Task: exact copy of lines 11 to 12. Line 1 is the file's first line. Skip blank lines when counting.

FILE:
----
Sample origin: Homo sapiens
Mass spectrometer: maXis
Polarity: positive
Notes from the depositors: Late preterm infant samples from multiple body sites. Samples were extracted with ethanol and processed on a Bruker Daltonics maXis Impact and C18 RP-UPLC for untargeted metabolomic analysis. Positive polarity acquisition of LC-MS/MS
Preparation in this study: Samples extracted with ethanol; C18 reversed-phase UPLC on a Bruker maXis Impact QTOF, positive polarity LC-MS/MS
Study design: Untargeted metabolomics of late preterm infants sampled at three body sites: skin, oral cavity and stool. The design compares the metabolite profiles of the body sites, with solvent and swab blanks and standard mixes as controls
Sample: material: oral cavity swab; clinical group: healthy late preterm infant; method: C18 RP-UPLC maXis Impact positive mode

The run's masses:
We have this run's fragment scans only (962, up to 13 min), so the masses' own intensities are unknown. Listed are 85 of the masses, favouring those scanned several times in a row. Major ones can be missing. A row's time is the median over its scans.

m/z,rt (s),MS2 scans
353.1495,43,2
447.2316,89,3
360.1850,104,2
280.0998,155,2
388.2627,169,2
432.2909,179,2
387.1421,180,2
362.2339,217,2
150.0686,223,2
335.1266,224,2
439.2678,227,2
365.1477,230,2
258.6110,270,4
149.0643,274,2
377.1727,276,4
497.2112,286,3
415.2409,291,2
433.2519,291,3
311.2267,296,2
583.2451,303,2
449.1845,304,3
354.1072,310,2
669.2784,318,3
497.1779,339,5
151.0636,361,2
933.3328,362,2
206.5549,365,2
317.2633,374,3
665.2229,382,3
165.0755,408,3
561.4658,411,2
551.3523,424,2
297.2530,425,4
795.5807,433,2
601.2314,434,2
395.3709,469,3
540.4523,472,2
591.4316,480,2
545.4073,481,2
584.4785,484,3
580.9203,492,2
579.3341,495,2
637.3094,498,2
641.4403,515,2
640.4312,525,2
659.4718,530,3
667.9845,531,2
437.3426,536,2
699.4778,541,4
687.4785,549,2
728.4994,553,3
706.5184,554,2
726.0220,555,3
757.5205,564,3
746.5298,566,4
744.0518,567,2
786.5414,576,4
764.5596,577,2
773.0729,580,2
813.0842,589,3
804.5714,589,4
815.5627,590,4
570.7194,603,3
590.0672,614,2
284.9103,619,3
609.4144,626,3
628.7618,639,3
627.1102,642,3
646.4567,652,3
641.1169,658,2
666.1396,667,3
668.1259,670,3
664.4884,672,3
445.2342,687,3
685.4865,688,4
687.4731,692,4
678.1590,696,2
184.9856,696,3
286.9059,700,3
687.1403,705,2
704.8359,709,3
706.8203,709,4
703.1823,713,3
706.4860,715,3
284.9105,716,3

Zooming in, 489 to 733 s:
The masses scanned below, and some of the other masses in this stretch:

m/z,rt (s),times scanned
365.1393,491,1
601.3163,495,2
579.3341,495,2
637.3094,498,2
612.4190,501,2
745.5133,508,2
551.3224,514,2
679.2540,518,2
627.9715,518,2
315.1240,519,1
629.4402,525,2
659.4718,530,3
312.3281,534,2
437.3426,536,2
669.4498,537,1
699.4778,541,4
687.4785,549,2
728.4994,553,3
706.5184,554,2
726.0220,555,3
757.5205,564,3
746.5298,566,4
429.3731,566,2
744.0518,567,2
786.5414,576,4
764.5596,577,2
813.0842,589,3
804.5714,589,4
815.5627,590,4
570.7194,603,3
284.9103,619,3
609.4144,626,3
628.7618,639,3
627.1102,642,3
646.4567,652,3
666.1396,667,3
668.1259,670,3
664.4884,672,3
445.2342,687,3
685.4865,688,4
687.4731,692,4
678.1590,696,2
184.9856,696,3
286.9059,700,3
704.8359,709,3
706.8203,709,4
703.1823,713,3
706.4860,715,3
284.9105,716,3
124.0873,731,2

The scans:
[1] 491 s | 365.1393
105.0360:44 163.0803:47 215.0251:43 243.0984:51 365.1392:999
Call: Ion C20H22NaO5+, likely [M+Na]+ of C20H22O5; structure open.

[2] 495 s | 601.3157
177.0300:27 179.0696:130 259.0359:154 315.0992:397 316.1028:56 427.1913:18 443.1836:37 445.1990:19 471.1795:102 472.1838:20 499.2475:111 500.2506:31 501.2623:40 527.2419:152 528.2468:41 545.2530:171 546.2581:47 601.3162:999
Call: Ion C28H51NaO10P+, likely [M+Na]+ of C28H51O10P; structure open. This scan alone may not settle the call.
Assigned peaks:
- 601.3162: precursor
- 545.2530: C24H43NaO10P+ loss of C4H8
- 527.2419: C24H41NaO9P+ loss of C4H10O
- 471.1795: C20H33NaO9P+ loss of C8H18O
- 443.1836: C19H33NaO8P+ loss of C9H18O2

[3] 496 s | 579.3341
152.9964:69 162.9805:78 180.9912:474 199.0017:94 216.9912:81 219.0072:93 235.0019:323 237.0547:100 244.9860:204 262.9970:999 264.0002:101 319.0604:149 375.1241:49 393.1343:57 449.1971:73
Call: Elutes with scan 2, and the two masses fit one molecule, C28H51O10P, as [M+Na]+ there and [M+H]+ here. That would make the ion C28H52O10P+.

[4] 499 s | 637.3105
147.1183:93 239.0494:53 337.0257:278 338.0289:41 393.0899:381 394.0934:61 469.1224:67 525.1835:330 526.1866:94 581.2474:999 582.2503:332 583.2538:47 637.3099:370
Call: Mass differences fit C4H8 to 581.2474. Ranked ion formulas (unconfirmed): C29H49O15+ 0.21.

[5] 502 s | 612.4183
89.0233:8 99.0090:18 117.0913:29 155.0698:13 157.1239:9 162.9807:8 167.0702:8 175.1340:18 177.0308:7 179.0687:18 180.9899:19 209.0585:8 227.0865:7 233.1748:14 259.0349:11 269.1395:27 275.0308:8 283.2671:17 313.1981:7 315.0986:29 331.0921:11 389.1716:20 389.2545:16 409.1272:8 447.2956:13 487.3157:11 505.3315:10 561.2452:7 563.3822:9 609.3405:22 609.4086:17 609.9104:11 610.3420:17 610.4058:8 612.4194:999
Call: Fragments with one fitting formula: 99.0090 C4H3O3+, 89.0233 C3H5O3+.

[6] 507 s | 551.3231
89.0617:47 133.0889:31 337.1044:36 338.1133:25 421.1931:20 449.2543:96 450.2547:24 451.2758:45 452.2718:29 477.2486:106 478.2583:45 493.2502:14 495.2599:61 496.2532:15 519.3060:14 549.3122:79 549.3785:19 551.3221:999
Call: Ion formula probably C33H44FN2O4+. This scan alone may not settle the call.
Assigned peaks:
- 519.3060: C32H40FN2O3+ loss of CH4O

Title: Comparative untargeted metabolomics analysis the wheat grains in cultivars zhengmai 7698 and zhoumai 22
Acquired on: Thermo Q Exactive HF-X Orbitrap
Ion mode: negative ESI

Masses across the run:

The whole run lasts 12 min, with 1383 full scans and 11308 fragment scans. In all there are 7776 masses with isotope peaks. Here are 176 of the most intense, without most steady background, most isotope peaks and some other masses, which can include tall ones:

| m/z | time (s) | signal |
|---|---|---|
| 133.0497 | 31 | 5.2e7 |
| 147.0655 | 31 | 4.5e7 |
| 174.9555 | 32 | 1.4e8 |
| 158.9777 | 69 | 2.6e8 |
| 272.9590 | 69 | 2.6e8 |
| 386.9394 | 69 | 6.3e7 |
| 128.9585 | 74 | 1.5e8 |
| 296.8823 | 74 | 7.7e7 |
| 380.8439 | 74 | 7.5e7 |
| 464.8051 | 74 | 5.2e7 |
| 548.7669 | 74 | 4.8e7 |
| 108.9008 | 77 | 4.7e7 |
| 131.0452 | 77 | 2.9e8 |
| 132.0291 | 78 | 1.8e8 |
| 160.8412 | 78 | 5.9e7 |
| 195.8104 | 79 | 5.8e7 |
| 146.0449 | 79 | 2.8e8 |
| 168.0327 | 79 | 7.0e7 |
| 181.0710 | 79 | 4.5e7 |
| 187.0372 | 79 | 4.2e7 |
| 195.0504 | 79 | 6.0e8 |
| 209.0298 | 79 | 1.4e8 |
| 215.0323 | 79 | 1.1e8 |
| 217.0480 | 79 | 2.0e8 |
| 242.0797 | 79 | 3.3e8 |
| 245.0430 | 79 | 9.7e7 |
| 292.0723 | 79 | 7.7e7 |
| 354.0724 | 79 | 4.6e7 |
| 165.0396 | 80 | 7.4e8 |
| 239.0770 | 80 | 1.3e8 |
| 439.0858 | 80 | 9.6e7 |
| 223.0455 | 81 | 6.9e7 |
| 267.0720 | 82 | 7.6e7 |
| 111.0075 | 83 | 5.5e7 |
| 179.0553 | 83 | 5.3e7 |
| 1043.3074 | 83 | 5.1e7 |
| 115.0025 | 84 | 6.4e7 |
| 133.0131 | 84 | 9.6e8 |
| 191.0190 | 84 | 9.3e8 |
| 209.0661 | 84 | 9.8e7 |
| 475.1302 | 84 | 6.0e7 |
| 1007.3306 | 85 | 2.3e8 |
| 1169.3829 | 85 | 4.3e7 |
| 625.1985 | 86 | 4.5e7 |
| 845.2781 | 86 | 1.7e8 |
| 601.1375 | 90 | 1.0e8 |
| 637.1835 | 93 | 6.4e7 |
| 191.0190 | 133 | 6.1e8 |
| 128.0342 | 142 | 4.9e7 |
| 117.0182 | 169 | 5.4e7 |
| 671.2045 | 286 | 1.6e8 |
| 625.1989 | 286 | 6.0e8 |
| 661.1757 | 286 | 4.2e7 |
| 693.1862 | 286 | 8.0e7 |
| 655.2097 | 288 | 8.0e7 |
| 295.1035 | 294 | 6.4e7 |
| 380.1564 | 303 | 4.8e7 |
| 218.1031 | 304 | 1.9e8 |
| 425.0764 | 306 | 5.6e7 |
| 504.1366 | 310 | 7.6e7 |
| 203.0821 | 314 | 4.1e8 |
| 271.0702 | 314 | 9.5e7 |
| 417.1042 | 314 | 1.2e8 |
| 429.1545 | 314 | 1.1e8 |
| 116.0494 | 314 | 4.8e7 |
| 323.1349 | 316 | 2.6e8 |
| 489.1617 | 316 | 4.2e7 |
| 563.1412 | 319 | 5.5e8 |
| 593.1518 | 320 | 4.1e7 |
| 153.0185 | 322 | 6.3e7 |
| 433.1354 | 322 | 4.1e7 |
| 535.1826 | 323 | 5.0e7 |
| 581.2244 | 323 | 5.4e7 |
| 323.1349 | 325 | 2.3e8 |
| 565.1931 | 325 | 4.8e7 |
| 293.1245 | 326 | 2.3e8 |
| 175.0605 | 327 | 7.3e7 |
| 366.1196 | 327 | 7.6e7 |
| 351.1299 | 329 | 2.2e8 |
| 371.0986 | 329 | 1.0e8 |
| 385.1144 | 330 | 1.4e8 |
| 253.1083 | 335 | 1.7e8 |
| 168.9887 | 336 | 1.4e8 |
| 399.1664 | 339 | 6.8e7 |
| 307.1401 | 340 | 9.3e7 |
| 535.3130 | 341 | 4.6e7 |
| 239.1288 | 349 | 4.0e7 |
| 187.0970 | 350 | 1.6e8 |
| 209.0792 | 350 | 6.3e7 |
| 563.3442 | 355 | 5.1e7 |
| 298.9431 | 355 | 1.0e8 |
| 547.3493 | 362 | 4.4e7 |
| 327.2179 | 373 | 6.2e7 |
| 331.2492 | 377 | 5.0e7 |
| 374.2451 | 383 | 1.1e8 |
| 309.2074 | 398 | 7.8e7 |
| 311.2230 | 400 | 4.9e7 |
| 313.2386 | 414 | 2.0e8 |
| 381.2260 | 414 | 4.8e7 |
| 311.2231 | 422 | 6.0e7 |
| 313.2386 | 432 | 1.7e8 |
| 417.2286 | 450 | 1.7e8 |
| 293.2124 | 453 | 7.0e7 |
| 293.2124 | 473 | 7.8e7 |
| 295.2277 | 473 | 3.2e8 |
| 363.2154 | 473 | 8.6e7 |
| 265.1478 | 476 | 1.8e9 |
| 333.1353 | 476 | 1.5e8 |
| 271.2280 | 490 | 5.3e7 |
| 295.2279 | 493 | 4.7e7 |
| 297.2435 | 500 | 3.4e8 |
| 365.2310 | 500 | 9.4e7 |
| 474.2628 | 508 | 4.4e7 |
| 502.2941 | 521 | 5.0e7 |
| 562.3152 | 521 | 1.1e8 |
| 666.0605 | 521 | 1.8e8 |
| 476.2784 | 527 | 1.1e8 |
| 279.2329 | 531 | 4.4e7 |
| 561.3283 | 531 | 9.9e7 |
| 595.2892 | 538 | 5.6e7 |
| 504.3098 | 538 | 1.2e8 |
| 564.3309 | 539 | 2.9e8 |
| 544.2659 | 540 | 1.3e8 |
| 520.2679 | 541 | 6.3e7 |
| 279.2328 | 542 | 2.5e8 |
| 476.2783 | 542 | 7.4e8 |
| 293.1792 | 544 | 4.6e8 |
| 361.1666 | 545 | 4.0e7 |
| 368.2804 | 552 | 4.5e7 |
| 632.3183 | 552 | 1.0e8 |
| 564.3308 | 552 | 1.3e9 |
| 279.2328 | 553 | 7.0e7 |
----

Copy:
353.1495,43,2
447.2316,89,3